Monument record MLI60733 - Brauncewell deserted settlement


Brauncewell deserted settlement

Type and Period (4)

Protected Status/Designation

Full Description

60733 Brauncewell is first documented in the Domesday Book. It was known at that time as 'Branzewelle', which is probably a hybrid of 'Brand's spring' from the Old Norse personal name 'Brandr' and Old English 'wella'. The 'au' element shows Norman influence, and the '-s-' sound survives in the modern pronunciation, showing that the name was given by the Danes. A manor there was owned by Alfred of Lincoln. A larger landholding was owned by Geoffrey Alselin, which was sokeland and berewic of a manor in Ruskington. A church and a priest are also mentioned. There was a minimum population at that time of 23. There was probably a degree of dispersed settlement before the Conquest, but manorialisation was probably responsible for nucleation. {1}{2}{3} The desertion of the settlement has been attributed to a catastrophic fire, but the fall in population appears to have been a far more gradual process. Much of the land at Brauncewell was granted to the foundations of Catley, Haverholme, Newbo and Temple Bruer by the thirteenth century. This probably meant that land was no longer available for cultivation to the occupants of Brauncewell, and consequently there was a contraction of the village. Climatic change compounded the shrinkage, and by the fourteenth century there was a labour shortage. The Black Death exacerbated the situation, but despite this and enclosure of land for sheep there was some recovery in the sixteenth century. By 1563 there were 12 households, and in 1616 there were 60 communicants in Brauncewell and Dunsby. In the early seventeenth century there were four families at most, falling to one at the lowest. In the nineteenth century there was a combined popluation rising from 30 in 1801 to 128 in 1901, and peaking in 1881 at 173. At the Dissolution almost the whole settlement was acquired by Robert Carre and the manor descended to the present day as part of the Bristol Estate.{3}{4}{5}{6} The larger area of settlement is aligned east-west along one street, and the rectangular shapes of small stone houses and stone-walled crofts are clearly viaible. From the ground it can be seen that there extend eastwards beyond the scheduled site into a field now under plough, and at the time of survey the farmer confirmed that ploughing had taken place there long before the site was scheduled. The earthworks south of the church, in the field called Church Close, and aligned north-south, are of quite different character. They consist of larger, almost square enclosures, with fewer obvious remains of buildings, although some foundations are visible on aerial photographs. One taken in snow in 1978 reveals regularly spaced dark squares in each of these enclosures. On the 1839 map, two large ponds are shown at the south and south east end of the complex, and, being adjacent to the Manor House, the whole area would appear to be formal gardens in which water was a feature. Perhaps the square marks represent statuary or regularly spaced ornamental trees. {3}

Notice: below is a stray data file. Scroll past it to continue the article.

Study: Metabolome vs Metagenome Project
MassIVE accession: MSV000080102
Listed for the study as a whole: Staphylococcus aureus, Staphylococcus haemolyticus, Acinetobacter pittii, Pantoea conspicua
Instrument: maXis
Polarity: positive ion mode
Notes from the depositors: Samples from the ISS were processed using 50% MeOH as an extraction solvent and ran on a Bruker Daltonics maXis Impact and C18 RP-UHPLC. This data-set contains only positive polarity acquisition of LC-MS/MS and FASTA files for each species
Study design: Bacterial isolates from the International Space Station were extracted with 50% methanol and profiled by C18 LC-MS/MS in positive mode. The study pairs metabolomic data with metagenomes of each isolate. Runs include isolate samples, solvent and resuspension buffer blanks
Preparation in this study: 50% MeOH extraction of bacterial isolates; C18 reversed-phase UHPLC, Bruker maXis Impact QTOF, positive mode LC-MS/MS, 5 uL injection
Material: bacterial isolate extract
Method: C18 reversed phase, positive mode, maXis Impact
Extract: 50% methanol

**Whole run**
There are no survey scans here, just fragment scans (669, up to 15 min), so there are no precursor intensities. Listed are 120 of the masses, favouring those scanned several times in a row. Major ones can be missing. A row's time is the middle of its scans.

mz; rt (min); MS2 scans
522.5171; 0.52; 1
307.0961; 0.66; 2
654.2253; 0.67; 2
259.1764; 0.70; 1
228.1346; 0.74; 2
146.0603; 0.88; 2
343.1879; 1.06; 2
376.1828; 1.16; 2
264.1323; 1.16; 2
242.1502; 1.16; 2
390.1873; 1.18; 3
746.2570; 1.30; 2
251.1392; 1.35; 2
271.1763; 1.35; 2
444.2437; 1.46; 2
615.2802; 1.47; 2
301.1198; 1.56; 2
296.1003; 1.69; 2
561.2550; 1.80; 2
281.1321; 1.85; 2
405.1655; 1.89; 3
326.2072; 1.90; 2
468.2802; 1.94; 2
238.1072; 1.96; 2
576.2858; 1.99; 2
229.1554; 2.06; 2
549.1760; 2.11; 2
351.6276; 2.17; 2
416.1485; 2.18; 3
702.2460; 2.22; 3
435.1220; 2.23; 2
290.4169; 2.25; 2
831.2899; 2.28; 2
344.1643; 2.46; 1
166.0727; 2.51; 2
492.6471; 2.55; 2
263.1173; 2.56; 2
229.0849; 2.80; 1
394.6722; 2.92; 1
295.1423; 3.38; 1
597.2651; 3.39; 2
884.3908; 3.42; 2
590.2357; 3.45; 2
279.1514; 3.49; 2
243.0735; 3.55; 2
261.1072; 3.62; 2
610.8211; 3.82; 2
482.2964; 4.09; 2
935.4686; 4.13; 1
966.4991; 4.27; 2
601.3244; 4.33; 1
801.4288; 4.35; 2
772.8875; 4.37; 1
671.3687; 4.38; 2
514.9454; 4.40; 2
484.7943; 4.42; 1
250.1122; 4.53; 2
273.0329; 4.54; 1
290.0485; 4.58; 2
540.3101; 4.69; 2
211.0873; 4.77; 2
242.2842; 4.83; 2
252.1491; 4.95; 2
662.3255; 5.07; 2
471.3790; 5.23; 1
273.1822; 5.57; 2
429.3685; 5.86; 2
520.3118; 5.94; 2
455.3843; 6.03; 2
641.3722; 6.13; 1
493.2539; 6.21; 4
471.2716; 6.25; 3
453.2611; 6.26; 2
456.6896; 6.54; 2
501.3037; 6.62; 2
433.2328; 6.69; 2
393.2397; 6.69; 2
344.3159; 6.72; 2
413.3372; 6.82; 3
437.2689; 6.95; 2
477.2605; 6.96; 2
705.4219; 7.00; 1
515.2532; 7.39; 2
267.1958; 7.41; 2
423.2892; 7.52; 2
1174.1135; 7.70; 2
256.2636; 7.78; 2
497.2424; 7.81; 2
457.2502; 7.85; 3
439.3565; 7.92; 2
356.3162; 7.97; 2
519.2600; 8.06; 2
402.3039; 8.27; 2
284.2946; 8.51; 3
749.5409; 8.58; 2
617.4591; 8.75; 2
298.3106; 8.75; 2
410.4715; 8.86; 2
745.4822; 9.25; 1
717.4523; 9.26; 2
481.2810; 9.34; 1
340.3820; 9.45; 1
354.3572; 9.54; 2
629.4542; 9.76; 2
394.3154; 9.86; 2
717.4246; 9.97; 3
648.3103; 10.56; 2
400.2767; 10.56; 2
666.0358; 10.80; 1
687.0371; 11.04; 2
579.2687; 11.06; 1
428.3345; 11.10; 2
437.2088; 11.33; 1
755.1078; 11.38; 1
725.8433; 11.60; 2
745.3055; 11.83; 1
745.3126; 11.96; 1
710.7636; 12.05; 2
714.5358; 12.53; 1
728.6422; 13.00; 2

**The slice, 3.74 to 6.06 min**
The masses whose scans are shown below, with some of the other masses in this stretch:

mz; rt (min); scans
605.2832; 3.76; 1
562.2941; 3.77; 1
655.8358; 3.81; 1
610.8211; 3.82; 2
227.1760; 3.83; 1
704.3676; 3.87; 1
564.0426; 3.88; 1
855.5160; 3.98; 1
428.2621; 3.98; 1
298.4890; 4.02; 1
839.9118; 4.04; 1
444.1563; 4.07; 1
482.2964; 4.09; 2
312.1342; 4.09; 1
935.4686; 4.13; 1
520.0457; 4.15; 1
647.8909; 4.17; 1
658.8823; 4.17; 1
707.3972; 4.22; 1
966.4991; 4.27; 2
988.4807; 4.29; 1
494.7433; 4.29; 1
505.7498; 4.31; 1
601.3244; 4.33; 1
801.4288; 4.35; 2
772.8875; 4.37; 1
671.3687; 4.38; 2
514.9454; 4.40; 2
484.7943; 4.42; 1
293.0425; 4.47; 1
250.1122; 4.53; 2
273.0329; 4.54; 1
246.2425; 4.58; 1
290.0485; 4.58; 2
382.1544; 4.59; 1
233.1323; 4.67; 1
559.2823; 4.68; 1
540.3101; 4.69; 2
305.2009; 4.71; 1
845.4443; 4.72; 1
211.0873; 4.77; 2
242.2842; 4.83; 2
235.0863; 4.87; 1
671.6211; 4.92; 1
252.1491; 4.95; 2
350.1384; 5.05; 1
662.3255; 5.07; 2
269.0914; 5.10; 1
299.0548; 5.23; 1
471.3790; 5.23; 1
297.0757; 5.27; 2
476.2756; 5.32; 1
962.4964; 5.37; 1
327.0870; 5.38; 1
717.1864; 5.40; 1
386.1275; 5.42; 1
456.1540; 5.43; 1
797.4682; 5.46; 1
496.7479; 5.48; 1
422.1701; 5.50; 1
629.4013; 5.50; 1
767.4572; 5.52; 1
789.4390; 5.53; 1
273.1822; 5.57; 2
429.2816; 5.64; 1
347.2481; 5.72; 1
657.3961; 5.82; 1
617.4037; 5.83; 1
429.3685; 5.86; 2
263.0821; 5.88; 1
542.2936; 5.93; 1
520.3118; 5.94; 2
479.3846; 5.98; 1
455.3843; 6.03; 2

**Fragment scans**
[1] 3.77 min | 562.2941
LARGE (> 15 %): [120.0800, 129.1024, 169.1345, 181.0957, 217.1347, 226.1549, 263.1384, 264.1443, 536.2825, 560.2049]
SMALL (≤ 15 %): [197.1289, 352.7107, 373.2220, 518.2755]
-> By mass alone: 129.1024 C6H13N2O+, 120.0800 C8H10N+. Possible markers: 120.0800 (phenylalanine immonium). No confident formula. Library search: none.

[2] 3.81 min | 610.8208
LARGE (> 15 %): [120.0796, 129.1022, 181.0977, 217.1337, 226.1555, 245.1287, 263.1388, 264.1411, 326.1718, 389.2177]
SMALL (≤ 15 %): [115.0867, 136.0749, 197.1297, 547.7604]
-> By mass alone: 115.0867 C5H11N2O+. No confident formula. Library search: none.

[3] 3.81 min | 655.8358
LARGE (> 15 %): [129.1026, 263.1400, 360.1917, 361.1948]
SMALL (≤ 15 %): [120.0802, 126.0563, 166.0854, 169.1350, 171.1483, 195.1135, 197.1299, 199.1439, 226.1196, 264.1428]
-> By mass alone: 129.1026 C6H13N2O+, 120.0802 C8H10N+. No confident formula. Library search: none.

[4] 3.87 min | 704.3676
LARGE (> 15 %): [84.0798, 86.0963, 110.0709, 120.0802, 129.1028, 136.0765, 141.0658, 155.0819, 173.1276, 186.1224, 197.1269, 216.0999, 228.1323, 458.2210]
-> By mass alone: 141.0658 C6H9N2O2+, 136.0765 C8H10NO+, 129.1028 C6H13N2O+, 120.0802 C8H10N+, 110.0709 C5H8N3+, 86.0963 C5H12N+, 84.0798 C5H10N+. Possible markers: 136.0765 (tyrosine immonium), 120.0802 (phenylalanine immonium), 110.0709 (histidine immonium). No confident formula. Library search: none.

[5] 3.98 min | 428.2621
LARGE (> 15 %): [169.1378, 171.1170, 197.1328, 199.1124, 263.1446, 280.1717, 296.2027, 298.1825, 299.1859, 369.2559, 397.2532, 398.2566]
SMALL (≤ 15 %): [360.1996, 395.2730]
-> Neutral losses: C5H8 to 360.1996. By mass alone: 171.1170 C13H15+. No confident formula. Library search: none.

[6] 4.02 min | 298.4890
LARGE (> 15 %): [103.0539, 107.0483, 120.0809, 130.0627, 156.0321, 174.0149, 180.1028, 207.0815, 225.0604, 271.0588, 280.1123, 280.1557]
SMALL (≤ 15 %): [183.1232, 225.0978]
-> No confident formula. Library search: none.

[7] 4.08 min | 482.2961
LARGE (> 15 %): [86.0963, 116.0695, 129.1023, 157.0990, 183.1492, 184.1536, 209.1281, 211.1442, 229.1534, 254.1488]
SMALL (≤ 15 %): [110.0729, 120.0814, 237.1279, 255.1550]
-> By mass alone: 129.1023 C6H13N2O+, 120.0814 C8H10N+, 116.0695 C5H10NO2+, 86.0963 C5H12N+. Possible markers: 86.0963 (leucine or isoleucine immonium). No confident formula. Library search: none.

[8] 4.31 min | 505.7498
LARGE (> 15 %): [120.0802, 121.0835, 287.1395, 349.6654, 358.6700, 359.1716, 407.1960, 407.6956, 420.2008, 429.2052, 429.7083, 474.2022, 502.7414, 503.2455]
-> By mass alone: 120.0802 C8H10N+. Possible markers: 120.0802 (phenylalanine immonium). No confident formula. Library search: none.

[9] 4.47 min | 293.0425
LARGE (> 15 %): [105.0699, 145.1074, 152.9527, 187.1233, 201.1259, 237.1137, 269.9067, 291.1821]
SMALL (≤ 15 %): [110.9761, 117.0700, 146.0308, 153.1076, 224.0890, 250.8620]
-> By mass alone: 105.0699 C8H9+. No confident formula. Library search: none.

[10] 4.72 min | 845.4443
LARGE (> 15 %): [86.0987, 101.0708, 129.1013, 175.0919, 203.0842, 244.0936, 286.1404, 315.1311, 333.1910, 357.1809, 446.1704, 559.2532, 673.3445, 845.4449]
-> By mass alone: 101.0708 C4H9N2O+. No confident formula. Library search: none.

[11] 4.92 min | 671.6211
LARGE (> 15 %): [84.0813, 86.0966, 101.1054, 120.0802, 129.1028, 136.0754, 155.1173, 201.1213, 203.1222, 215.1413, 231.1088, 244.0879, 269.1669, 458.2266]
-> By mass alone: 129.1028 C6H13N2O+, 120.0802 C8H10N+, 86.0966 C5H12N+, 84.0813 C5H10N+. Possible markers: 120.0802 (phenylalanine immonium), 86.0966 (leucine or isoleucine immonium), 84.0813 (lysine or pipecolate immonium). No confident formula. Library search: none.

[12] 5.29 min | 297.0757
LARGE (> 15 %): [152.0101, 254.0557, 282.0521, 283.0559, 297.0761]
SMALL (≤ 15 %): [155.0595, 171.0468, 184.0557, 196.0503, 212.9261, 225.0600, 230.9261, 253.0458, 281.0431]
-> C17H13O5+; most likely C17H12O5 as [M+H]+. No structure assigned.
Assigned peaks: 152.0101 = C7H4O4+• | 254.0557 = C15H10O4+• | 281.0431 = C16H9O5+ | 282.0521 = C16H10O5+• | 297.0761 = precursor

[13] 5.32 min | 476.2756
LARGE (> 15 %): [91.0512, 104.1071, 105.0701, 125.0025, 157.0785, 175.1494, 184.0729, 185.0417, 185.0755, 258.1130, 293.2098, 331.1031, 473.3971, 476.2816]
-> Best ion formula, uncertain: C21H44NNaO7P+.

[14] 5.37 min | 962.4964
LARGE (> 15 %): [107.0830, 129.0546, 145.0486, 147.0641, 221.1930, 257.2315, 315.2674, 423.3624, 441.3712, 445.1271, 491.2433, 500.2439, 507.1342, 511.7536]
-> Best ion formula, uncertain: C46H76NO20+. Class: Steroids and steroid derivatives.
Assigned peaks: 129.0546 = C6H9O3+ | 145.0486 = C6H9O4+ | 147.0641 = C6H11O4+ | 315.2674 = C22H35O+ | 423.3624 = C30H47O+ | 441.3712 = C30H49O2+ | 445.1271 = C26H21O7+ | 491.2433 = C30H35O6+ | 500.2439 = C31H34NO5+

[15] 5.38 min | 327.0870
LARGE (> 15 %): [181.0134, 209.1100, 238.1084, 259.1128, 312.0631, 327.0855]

Sources/Archives (20)

  •  Bibliographic Reference: C.W. Foster and T. Longley. 1924. Lincolnshire Domesday and Lindsey Survey. xv; lxxviii; 27/45; 64/6.
  •  Bibliographic Reference: Kenneth Cameron. 1998. A Dictionary of Lincolnshire Place-Names. page 20.
  •  Unpublished Document: R.H. Healey and D.R. Roffe. Some Medieval and Later Earthworks in South Lincolnshire. pp.18-20, Fig 6.
  •  Bibliographic Reference: Gerald A.J. Hodgett. 1975. Tudor Lincolnshire. page 190.
  •  Bibliographic Reference: William Page (ed). 1906. The Victoria County History: Lincolnshire - Volume 2. page 362.
  •  Bibliographic Reference: R.E.G. Cole. 1913. Speculum Dioeceseos Lincolniensis sub Episcopis Gul: Wake et Edm: Gibson A.D.1705-1723. Part 1: Archdeaconries of Lincoln and Stow. page 21.
  •  Index: OS CARD INDEX. BRAUNCEWELL. TF 05 SW:6; 1964; J Baird.
  •  Scheduling Record: HBMC. AM 7. SAM 278.
  •  Aerial Photograph: RAF. 1946-71. RAF POST WAR COLLECTION. CPE:UK 2073:4410, 4411, 1947.
  •  Bibliographic Reference: BERESFORD, M.W.. 1954. The Lost Villages of England. page 307.
  •  Aerial Photograph: THOMSON B. 1990-91. Aerial photographs taken by B. Thomson. -.
  •  Aerial Photograph: THOMSON B. 1992. -.
  •  Aerial Photograph: 1945-84. CAMBRIDGE UNIVERSITY COLLECTION. AWX12,AWX17, 1969.
  •  Bibliographic Reference: Edward Trollope. 1872. Sleaford and the Wapentakes of Flaxwell and Aswardhurn in the County of Lincoln. page 213-15.
  •  Bibliographic Reference: William White. 1856. History, Gazetteer and Directory of Lincolnshire - Second Edition. page 445.
  •  Map: Royal Commission on the Historical Monuments of England. 1992-1996. National Mapping Programme. TF0452:LI.867.8.1-16, 1996.
  •  Aerial Photograph: John A. East. 1978-80. John East Collection of Aerial Photographs. 1714/79.



Grid reference Centred TF 0474 5243 (629m by 722m)

Related Monuments/Buildings (0)

Related Events/Activities (5)

External Links (0)

Record last edited

Mar 21 2021 8:35PM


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